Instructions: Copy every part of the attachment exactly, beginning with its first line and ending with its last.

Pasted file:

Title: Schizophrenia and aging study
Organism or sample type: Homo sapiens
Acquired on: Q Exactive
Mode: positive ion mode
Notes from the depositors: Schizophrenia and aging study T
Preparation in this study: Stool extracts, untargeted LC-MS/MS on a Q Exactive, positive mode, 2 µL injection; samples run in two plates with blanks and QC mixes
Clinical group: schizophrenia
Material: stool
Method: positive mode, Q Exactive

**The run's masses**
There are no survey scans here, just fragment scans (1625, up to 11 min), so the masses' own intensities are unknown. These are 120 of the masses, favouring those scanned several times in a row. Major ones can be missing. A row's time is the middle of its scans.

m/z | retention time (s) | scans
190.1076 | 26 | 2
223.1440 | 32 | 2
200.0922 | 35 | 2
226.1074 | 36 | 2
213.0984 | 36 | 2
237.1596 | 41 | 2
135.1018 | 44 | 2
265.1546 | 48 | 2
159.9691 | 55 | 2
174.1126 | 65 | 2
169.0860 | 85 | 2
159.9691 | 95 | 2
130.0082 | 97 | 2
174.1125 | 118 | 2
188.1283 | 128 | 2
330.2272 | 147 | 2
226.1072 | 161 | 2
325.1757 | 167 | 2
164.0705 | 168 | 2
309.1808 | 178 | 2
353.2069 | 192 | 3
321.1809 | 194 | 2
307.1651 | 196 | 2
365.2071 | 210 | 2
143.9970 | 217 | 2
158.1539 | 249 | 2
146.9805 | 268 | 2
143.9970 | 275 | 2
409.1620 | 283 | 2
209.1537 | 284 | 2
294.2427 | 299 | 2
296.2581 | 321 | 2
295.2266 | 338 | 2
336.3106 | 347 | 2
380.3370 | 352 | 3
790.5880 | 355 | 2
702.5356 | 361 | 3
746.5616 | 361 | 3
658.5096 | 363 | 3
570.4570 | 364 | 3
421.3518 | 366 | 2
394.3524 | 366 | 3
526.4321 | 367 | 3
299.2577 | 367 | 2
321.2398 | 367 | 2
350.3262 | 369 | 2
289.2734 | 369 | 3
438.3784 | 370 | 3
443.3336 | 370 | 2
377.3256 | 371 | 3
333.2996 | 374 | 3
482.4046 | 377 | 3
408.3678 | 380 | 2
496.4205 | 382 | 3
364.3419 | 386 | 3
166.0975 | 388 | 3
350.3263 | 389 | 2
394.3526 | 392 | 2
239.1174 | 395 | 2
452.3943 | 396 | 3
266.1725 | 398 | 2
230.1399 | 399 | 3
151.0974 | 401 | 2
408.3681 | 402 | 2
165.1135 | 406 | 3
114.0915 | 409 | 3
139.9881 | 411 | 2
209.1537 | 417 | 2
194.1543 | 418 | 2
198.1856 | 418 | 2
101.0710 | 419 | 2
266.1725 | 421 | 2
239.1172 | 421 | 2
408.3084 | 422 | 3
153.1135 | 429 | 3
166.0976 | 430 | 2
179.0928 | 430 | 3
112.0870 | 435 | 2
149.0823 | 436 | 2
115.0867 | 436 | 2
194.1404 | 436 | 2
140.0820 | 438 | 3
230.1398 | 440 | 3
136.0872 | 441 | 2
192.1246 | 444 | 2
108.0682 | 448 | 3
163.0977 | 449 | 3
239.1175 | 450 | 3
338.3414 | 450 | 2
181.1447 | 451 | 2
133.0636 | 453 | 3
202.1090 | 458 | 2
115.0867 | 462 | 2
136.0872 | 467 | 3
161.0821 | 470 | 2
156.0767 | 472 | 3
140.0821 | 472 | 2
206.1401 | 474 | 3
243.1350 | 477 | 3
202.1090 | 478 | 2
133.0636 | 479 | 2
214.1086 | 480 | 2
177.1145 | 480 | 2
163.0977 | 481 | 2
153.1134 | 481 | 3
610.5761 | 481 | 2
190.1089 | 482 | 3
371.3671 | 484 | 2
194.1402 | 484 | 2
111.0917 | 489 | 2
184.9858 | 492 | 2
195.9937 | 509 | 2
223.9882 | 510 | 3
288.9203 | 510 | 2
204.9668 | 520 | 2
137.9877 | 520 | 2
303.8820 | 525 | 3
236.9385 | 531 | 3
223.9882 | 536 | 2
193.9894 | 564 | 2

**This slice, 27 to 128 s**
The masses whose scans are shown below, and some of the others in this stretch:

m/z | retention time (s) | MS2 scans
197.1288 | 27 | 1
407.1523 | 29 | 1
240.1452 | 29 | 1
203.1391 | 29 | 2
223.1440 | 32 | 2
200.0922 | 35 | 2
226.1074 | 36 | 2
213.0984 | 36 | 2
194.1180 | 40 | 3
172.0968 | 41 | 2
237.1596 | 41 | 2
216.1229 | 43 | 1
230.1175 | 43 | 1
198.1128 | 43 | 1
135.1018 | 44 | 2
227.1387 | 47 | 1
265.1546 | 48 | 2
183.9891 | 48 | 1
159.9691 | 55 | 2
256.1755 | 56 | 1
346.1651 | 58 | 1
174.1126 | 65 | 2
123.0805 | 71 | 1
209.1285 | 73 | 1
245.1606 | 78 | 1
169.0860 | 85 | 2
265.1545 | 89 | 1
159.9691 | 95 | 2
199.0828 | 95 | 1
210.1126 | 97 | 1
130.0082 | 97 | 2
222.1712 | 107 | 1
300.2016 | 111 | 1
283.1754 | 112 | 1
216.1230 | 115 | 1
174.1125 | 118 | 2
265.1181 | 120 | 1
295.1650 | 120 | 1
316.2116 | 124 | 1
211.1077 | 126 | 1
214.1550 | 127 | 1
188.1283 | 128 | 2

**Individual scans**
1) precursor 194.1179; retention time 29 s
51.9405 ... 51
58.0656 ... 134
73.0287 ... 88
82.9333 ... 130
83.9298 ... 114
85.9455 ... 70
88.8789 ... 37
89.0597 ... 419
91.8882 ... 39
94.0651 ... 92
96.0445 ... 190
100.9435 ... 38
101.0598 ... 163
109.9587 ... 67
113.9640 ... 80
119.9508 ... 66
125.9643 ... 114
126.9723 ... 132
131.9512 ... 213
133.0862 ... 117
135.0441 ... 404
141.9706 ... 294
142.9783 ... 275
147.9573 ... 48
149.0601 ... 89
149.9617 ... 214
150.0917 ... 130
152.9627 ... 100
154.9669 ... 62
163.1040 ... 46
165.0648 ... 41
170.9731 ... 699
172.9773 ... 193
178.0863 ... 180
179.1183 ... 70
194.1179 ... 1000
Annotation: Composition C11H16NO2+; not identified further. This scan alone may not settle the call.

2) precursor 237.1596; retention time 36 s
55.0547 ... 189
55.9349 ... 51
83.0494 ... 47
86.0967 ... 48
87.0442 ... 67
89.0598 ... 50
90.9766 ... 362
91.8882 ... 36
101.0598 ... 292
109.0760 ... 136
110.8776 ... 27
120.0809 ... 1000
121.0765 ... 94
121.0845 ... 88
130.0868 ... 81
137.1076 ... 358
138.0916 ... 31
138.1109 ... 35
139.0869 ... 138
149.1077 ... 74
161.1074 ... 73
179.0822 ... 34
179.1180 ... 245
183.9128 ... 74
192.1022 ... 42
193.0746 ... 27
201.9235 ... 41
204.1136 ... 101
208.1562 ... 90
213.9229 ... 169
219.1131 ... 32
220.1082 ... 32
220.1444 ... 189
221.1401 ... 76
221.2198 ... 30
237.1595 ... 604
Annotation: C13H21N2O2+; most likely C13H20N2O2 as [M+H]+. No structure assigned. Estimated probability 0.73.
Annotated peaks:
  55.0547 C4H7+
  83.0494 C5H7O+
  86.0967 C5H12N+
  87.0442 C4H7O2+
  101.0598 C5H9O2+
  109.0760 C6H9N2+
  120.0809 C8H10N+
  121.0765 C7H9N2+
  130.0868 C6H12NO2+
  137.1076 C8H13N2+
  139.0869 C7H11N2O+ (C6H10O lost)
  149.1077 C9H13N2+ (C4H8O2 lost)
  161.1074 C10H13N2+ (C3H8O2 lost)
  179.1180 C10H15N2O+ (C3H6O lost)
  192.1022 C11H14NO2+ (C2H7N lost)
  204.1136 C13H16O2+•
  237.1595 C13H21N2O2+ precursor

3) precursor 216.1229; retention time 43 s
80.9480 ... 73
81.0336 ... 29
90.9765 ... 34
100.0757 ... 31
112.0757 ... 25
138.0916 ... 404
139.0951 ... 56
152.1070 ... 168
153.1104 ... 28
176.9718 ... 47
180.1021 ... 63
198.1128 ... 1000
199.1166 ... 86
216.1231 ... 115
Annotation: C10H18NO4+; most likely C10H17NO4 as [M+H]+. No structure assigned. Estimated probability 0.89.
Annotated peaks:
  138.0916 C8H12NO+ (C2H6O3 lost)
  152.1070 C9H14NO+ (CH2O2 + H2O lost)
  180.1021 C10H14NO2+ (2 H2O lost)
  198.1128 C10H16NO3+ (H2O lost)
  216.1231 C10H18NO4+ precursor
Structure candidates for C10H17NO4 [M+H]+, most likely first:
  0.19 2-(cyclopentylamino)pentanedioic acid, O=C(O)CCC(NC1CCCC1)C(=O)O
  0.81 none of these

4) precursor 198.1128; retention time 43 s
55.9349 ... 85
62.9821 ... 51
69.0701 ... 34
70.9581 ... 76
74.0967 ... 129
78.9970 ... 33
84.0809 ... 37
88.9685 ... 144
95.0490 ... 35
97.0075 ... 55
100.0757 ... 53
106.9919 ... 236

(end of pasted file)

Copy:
Title: Schizophrenia and aging study
Organism or sample type: Homo sapiens
Acquired on: Q Exactive
Mode: positive ion mode
Notes from the depositors: Schizophrenia and aging study T
Preparation in this study: Stool extracts, untargeted LC-MS/MS on a Q Exactive, positive mode, 2 µL injection; samples run in two plates with blanks and QC mixes
Clinical group: schizophrenia
Material: stool
Method: positive mode, Q Exactive

**The run's masses**
There are no survey scans here, just fragment scans (1625, up to 11 min), so the masses' own intensities are unknown. These are 120 of the masses, favouring those scanned several times in a row. Major ones can be missing. A row's time is the middle of its scans.

m/z | retention time (s) | scans
190.1076 | 26 | 2
223.1440 | 32 | 2
200.0922 | 35 | 2
226.1074 | 36 | 2
213.0984 | 36 | 2
237.1596 | 41 | 2
135.1018 | 44 | 2
265.1546 | 48 | 2
159.9691 | 55 | 2
174.1126 | 65 | 2
169.0860 | 85 | 2
159.9691 | 95 | 2
130.0082 | 97 | 2
174.1125 | 118 | 2
188.1283 | 128 | 2
330.2272 | 147 | 2
226.1072 | 161 | 2
325.1757 | 167 | 2
164.0705 | 168 | 2
309.1808 | 178 | 2
353.2069 | 192 | 3
321.1809 | 194 | 2
307.1651 | 196 | 2
365.2071 | 210 | 2
143.9970 | 217 | 2
158.1539 | 249 | 2
146.9805 | 268 | 2
143.9970 | 275 | 2
409.1620 | 283 | 2
209.1537 | 284 | 2
294.2427 | 299 | 2
296.2581 | 321 | 2
295.2266 | 338 | 2
336.3106 | 347 | 2
380.3370 | 352 | 3
790.5880 | 355 | 2
702.5356 | 361 | 3
746.5616 | 361 | 3
658.5096 | 363 | 3
570.4570 | 364 | 3
421.3518 | 366 | 2
394.3524 | 366 | 3
526.4321 | 367 | 3
299.2577 | 367 | 2
321.2398 | 367 | 2
350.3262 | 369 | 2
289.2734 | 369 | 3
438.3784 | 370 | 3
443.3336 | 370 | 2
377.3256 | 371 | 3
333.2996 | 374 | 3
482.4046 | 377 | 3
408.3678 | 380 | 2
496.4205 | 382 | 3
364.3419 | 386 | 3
166.0975 | 388 | 3
350.3263 | 389 | 2
394.3526 | 392 | 2
239.1174 | 395 | 2
452.3943 | 396 | 3
266.1725 | 398 | 2
230.1399 | 399 | 3
151.0974 | 401 | 2
408.3681 | 402 | 2
165.1135 | 406 | 3
114.0915 | 409 | 3
139.9881 | 411 | 2
209.1537 | 417 | 2
194.1543 | 418 | 2
198.1856 | 418 | 2
101.0710 | 419 | 2
266.1725 | 421 | 2
239.1172 | 421 | 2
408.3084 | 422 | 3
153.1135 | 429 | 3
166.0976 | 430 | 2
179.0928 | 430 | 3
112.0870 | 435 | 2
149.0823 | 436 | 2
115.0867 | 436 | 2
194.1404 | 436 | 2
140.0820 | 438 | 3
230.1398 | 440 | 3
136.0872 | 441 | 2
192.1246 | 444 | 2
108.0682 | 448 | 3
163.0977 | 449 | 3
239.1175 | 450 | 3
338.3414 | 450 | 2
181.1447 | 451 | 2
133.0636 | 453 | 3
202.1090 | 458 | 2
115.0867 | 462 | 2
136.0872 | 467 | 3
161.0821 | 470 | 2
156.0767 | 472 | 3
140.0821 | 472 | 2
206.1401 | 474 | 3
243.1350 | 477 | 3
202.1090 | 478 | 2
133.0636 | 479 | 2
214.1086 | 480 | 2
177.1145 | 480 | 2
163.0977 | 481 | 2
153.1134 | 481 | 3
610.5761 | 481 | 2
190.1089 | 482 | 3
371.3671 | 484 | 2
194.1402 | 484 | 2
111.0917 | 489 | 2
184.9858 | 492 | 2
195.9937 | 509 | 2
223.9882 | 510 | 3
288.9203 | 510 | 2
204.9668 | 520 | 2
137.9877 | 520 | 2
303.8820 | 525 | 3
236.9385 | 531 | 3
223.9882 | 536 | 2
193.9894 | 564 | 2

**This slice, 27 to 128 s**
The masses whose scans are shown below, and some of the others in this stretch:

m/z | retention time (s) | MS2 scans
197.1288 | 27 | 1
407.1523 | 29 | 1
240.1452 | 29 | 1
203.1391 | 29 | 2
223.1440 | 32 | 2
200.0922 | 35 | 2
226.1074 | 36 | 2
213.0984 | 36 | 2
194.1180 | 40 | 3
172.0968 | 41 | 2
237.1596 | 41 | 2
216.1229 | 43 | 1
230.1175 | 43 | 1
198.1128 | 43 | 1
135.1018 | 44 | 2
227.1387 | 47 | 1
265.1546 | 48 | 2
183.9891 | 48 | 1
159.9691 | 55 | 2
256.1755 | 56 | 1
346.1651 | 58 | 1
174.1126 | 65 | 2
123.0805 | 71 | 1
209.1285 | 73 | 1
245.1606 | 78 | 1
169.0860 | 85 | 2
265.1545 | 89 | 1
159.9691 | 95 | 2
199.0828 | 95 | 1
210.1126 | 97 | 1
130.0082 | 97 | 2
222.1712 | 107 | 1
300.2016 | 111 | 1
283.1754 | 112 | 1
216.1230 | 115 | 1
174.1125 | 118 | 2
265.1181 | 120 | 1
295.1650 | 120 | 1
316.2116 | 124 | 1
211.1077 | 126 | 1
214.1550 | 127 | 1
188.1283 | 128 | 2

**Individual scans**
1) precursor 194.1179; retention time 29 s
51.9405 ... 51
58.0656 ... 134
73.0287 ... 88
82.9333 ... 130
83.9298 ... 114
85.9455 ... 70
88.8789 ... 37
89.0597 ... 419
91.8882 ... 39
94.0651 ... 92
96.0445 ... 190
100.9435 ... 38
101.0598 ... 163
109.9587 ... 67
113.9640 ... 80
119.9508 ... 66
125.9643 ... 114
126.9723 ... 132
131.9512 ... 213
133.0862 ... 117
135.0441 ... 404
141.9706 ... 294
142.9783 ... 275
147.9573 ... 48
149.0601 ... 89
149.9617 ... 214
150.0917 ... 130
152.9627 ... 100
154.9669 ... 62
163.1040 ... 46
165.0648 ... 41
170.9731 ... 699
172.9773 ... 193
178.0863 ... 180
179.1183 ... 70
194.1179 ... 1000
Annotation: Composition C11H16NO2+; not identified further. This scan alone may not settle the call.

2) precursor 237.1596; retention time 36 s
55.0547 ... 189
55.9349 ... 51
83.0494 ... 47
86.0967 ... 48
87.0442 ... 67
89.0598 ... 50
90.9766 ... 362
91.8882 ... 36
101.0598 ... 292
109.0760 ... 136
110.8776 ... 27
120.0809 ... 1000
121.0765 ... 94
121.0845 ... 88
130.0868 ... 81
137.1076 ... 358
138.0916 ... 31
138.1109 ... 35
139.0869 ... 138
149.1077 ... 74
161.1074 ... 73
179.0822 ... 34
179.1180 ... 245
183.9128 ... 74
192.1022 ... 42
193.0746 ... 27
201.9235 ... 41
204.1136 ... 101
208.1562 ... 90
213.9229 ... 169
219.1131 ... 32
220.1082 ... 32
220.1444 ... 189
221.1401 ... 76
221.2198 ... 30
237.1595 ... 604
Annotation: C13H21N2O2+; most likely C13H20N2O2 as [M+H]+. No structure assigned. Estimated probability 0.73.
Annotated peaks:
  55.0547 C4H7+
  83.0494 C5H7O+
  86.0967 C5H12N+
  87.0442 C4H7O2+
  101.0598 C5H9O2+
  109.0760 C6H9N2+
  120.0809 C8H10N+
  121.0765 C7H9N2+
  130.0868 C6H12NO2+
  137.1076 C8H13N2+
  139.0869 C7H11N2O+ (C6H10O lost)
  149.1077 C9H13N2+ (C4H8O2 lost)
  161.1074 C10H13N2+ (C3H8O2 lost)
  179.1180 C10H15N2O+ (C3H6O lost)
  192.1022 C11H14NO2+ (C2H7N lost)
  204.1136 C13H16O2+•
  237.1595 C13H21N2O2+ precursor

3) precursor 216.1229; retention time 43 s
80.9480 ... 73
81.0336 ... 29
90.9765 ... 34
100.0757 ... 31
112.0757 ... 25
138.0916 ... 404
139.0951 ... 56
152.1070 ... 168
153.1104 ... 28
176.9718 ... 47
180.1021 ... 63
198.1128 ... 1000
199.1166 ... 86
216.1231 ... 115
Annotation: C10H18NO4+; most likely C10H17NO4 as [M+H]+. No structure assigned. Estimated probability 0.89.
Annotated peaks:
  138.0916 C8H12NO+ (C2H6O3 lost)
  152.1070 C9H14NO+ (CH2O2 + H2O lost)
  180.1021 C10H14NO2+ (2 H2O lost)
  198.1128 C10H16NO3+ (H2O lost)
  216.1231 C10H18NO4+ precursor
Structure candidates for C10H17NO4 [M+H]+, most likely first:
  0.19 2-(cyclopentylamino)pentanedioic acid, O=C(O)CCC(NC1CCCC1)C(=O)O
  0.81 none of these

4) precursor 198.1128; retention time 43 s
55.9349 ... 85
62.9821 ... 51
69.0701 ... 34
70.9581 ... 76
74.0967 ... 129
78.9970 ... 33
84.0809 ... 37
88.9685 ... 144
95.0490 ... 35
97.0075 ... 55
100.0757 ... 53
106.9919 ... 236